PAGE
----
This last week has been one of the most stressful weeks in my memory. I had two final projects due at the very beginning of the week (gah…30-page papers!), and I had to give quizzes to my students…then they had a meltdown about the quizzes, so I had to improvise my subsequent lessons so I could help them return to a calmer, more confident place. Anyone that knows me knows that I worship planning. Improvising freaks the crap out of me (yikes…maybe teaching is not my calling).
I also made many failed recipes recently: caramel sauce (I decided to refrigerate it so it would set faster…which caused it to bec0me extremely hard, more like toffee) followed by caramel candies (way stickier than I thought…ultimately a great, stretchy, sticky mess), golden gazpacho (is it supposed to taste like you are eating a grainy, raw tomato?), and last-minute microwave brownies (I know…that sounds like a horrible idea…and apparently when you halve the recipe, it actually IS a horrible idea). How frustrating! I keep trying to make great foods, but they are not coming out as intended!
However, I did have one minor success this week: Creamy Hummus!
I actually made a small gaffe on this recipe, as well (note to self: don’t start cooking 3 minutes after waking up). I made a double recipe of this hummus to serve to my students on quiz day…but in my sleepy stupor, I forgot to add the cumin! I actually didn’t notice this when I was sampling the hummus during school, though I thought the garlic was stronger than I remembered from the previous time I’d made it. Fortunately, none of my students (even those that grew up eating hummus regularly) noticed!
I’ve made this recipe a few times, with cumin and without, and honestly, both versions are great! But, if you accidentally leave the cumin out, just don’t solve the problem like I did: “Oh my gosh! I served this to my students without the cumin! I’d better add that in before my husband gets home…” (adds curry powder…which is almost the same color and starts with the same two letters…and tastes….) “What the!?…crap…that wasn’t cumin…”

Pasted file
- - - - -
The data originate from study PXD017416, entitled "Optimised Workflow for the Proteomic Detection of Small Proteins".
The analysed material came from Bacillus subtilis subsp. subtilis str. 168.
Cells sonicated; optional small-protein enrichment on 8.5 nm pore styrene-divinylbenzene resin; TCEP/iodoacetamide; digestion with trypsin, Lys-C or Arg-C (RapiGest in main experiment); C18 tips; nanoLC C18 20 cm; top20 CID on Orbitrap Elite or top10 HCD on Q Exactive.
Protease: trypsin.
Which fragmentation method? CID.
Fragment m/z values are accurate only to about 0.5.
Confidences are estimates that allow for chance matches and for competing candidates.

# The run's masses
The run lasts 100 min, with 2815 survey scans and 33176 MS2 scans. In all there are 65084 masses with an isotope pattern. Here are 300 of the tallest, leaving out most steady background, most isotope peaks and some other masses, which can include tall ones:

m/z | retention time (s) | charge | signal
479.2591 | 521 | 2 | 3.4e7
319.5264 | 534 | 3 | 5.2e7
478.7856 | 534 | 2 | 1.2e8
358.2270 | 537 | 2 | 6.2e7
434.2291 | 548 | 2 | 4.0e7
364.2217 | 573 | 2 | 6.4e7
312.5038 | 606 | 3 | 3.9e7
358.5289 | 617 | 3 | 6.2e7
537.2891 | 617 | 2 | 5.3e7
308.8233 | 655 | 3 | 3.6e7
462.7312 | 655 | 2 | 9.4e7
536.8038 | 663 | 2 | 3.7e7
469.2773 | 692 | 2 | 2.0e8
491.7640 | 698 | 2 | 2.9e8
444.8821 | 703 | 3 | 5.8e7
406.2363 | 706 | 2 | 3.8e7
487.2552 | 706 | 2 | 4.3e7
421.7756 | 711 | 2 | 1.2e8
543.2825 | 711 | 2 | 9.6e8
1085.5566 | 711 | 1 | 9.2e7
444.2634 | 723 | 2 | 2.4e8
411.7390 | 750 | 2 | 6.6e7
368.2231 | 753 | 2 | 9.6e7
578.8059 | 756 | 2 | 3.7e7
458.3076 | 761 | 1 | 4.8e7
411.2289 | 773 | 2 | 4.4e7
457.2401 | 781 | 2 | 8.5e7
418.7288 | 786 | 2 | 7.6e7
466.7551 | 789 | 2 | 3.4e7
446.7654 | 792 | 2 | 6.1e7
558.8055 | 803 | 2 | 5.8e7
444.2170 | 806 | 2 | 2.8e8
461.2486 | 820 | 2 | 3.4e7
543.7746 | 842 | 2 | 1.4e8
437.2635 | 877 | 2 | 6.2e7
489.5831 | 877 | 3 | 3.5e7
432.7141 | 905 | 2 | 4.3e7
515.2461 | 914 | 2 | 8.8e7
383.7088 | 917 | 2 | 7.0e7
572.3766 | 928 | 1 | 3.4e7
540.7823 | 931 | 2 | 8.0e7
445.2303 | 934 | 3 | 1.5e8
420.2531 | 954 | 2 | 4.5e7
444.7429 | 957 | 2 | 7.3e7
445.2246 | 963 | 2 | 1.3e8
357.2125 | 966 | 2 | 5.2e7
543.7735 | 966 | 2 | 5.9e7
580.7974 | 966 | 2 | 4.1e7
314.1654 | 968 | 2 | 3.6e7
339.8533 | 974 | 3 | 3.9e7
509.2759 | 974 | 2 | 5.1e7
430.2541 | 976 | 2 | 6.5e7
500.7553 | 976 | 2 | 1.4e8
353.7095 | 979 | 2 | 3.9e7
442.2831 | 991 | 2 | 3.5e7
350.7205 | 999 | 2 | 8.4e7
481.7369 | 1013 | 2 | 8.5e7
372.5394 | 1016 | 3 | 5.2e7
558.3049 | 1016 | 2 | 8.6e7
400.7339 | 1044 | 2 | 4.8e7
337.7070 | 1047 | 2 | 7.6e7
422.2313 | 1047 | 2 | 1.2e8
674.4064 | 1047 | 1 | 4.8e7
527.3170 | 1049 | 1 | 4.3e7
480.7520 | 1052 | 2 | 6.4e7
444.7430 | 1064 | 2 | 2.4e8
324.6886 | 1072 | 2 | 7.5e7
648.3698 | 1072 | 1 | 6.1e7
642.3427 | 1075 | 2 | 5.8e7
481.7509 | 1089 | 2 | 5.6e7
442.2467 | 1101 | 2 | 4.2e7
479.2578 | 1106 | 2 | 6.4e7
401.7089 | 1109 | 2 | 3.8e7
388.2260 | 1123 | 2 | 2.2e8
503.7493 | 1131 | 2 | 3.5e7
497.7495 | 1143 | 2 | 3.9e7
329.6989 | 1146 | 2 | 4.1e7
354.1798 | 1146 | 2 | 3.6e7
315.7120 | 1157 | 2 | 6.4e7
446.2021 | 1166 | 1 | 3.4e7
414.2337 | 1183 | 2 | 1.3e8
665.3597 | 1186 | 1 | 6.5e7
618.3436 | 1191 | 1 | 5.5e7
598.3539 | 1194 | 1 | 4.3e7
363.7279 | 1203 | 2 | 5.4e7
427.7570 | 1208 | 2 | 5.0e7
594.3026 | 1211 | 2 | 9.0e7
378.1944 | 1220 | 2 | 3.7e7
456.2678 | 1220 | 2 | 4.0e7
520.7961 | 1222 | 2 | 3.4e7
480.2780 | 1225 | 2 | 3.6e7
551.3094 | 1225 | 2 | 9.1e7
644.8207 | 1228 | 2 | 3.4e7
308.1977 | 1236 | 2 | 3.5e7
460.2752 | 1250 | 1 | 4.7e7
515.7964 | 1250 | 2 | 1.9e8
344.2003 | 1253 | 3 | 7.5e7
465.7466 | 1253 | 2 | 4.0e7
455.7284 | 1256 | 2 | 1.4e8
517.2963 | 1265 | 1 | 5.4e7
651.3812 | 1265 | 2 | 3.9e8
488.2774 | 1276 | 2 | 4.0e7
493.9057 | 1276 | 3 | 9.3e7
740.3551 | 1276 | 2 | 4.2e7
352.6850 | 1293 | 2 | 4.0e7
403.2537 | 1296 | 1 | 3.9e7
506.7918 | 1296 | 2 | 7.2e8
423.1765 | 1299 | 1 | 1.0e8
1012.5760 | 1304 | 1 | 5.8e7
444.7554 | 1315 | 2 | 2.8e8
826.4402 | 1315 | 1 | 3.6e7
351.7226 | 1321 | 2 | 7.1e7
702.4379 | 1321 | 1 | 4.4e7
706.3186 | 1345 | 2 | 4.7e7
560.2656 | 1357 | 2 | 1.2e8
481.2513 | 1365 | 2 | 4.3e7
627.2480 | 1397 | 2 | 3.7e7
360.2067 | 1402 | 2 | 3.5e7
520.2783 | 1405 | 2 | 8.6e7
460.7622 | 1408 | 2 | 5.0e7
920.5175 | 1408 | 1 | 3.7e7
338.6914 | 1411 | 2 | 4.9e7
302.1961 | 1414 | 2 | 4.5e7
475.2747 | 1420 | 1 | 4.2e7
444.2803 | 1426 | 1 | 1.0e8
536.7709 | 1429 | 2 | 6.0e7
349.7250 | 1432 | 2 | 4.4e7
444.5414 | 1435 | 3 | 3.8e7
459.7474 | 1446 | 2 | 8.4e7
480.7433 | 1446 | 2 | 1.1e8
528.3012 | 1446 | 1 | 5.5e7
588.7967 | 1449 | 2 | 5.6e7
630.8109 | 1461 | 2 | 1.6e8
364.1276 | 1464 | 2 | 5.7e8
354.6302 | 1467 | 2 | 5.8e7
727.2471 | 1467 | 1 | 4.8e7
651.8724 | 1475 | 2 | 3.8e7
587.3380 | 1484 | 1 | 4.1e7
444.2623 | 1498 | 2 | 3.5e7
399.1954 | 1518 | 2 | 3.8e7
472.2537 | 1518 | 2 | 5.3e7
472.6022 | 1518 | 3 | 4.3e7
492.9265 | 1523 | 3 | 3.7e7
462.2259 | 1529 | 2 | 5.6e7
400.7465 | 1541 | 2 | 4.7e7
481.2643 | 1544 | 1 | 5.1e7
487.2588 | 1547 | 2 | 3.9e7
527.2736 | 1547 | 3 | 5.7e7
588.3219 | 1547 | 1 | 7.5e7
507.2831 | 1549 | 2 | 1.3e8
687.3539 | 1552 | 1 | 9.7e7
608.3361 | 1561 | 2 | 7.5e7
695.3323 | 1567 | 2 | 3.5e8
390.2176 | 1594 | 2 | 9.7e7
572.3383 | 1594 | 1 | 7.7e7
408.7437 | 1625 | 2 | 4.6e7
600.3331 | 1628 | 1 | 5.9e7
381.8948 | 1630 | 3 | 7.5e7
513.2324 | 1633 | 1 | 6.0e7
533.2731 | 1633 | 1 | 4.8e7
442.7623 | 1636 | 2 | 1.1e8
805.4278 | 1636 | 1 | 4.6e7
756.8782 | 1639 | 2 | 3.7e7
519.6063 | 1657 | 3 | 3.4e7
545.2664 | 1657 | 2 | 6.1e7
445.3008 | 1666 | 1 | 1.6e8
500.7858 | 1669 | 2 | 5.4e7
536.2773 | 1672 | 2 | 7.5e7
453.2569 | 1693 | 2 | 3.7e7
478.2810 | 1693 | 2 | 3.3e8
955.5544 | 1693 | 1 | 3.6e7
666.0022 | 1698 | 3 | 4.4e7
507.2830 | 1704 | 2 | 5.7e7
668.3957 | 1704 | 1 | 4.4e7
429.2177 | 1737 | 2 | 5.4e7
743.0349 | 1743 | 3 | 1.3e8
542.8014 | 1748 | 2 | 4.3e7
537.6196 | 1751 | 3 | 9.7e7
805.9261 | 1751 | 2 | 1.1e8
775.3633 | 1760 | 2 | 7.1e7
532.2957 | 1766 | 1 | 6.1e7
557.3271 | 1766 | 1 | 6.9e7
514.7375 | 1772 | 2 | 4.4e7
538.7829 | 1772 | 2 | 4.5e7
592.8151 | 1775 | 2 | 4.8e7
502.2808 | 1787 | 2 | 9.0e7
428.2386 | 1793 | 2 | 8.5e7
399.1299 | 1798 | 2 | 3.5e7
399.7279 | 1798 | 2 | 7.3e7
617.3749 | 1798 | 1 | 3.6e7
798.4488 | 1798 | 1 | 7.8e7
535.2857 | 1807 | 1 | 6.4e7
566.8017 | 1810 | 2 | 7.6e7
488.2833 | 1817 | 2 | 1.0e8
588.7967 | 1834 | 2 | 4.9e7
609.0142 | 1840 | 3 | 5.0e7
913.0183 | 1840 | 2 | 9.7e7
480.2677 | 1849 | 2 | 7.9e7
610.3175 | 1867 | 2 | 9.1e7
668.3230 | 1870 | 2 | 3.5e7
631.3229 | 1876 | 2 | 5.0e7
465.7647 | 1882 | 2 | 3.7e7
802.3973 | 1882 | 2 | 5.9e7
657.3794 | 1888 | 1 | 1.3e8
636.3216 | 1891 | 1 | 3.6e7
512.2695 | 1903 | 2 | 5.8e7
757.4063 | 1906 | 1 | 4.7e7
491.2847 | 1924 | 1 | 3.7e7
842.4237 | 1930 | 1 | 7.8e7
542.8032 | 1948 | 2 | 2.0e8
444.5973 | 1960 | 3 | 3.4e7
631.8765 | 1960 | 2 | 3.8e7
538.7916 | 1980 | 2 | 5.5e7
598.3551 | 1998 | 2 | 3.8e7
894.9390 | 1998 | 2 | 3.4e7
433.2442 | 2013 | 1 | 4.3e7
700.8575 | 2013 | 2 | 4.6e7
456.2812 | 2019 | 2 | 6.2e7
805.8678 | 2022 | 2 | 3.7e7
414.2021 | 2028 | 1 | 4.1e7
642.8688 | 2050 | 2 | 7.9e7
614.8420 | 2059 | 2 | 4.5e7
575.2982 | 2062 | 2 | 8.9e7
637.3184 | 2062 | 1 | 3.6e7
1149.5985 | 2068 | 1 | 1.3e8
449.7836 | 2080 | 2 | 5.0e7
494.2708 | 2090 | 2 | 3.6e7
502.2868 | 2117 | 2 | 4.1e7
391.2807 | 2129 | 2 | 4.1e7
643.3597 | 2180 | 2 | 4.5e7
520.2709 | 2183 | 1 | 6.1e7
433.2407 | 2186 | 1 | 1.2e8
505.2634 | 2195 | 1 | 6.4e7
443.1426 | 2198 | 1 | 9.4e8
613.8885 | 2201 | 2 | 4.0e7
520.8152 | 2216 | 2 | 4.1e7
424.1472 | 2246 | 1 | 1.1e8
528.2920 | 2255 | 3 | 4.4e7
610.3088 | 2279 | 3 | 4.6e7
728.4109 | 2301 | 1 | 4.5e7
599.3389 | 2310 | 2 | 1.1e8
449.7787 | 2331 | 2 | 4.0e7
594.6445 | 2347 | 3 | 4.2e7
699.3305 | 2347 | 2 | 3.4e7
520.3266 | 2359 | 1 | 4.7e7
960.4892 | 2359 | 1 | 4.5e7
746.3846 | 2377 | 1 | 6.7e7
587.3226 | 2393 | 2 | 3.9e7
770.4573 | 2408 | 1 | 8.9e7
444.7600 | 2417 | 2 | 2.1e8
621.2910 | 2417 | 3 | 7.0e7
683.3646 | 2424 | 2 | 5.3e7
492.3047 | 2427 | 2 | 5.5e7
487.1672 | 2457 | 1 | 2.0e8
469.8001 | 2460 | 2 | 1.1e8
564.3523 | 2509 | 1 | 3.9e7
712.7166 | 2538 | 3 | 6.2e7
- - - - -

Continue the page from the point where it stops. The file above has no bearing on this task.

Honestly, aside from my occasional illiteracy, hummus is one of the easiest things to make. So why buy it in the store?
First, gather together all of your ingredients, because the main step is combining everything in a food processor. (I recommend using real lemons, which is what the recipe calls for, but I didn’t have any at 6:00 a.m. when I was making the hummus, so I used RealLemon to no significant detriment.)
Drain the beans and save the liquid for later. Put everything else into a food processor.
After everything is blended together, it will look like this…somewhat chunky and not completely appetizing. But never fear! The garbanzo liquid will yet serve its purpose.
Add a healthy amount of the reserved garbanzo liquid (maybe ¼-⅓ a cup or so) and then run the food processor again until everything is well mixed. For me, it looked like the first liquid addition wasn’t quite enough, because my hummus still looked a bit chunky. I added a few tablespoons more of the garbanzo liquid (don’t be afraid that you are adding too much…it would take almost all of the liquid to actually make the hummus soupy. Just add slowly if you feel a bit concerned).
Et voilà! A very creamy hummus! Serve with toasted (or untoasted) pita slices and prepare to watch the whole batch disappear like magic.
- 1 15 oz. can chickpeas (garbanzo beans), drained with liquid reserved
- ½ cup tahini
- ¼ cup olive oil plus extra for drizzling
- 2 cloves garlic, roughly chopped
- salt and black pepper
- 1 tbsp. ground cumin
- juice of 1 lemon, plus more as needed
- paprika, for garnish (optional)
- chopped fresh cilantro, for garnish (optional)
- Put everything except the garnishes in a food processor and pulse until everything becomes a fine, even mash.
- Add the chickpea liquid (or water) as needed to produce a smoother puree.
- Taste and adjust the seasonings if necessary. Continue to puree on high until the hummus becomes very smooth and creamy, about 5–10 minutes.
- Sprinkle with garnishes and serve with pita slices or vegetables for dipping.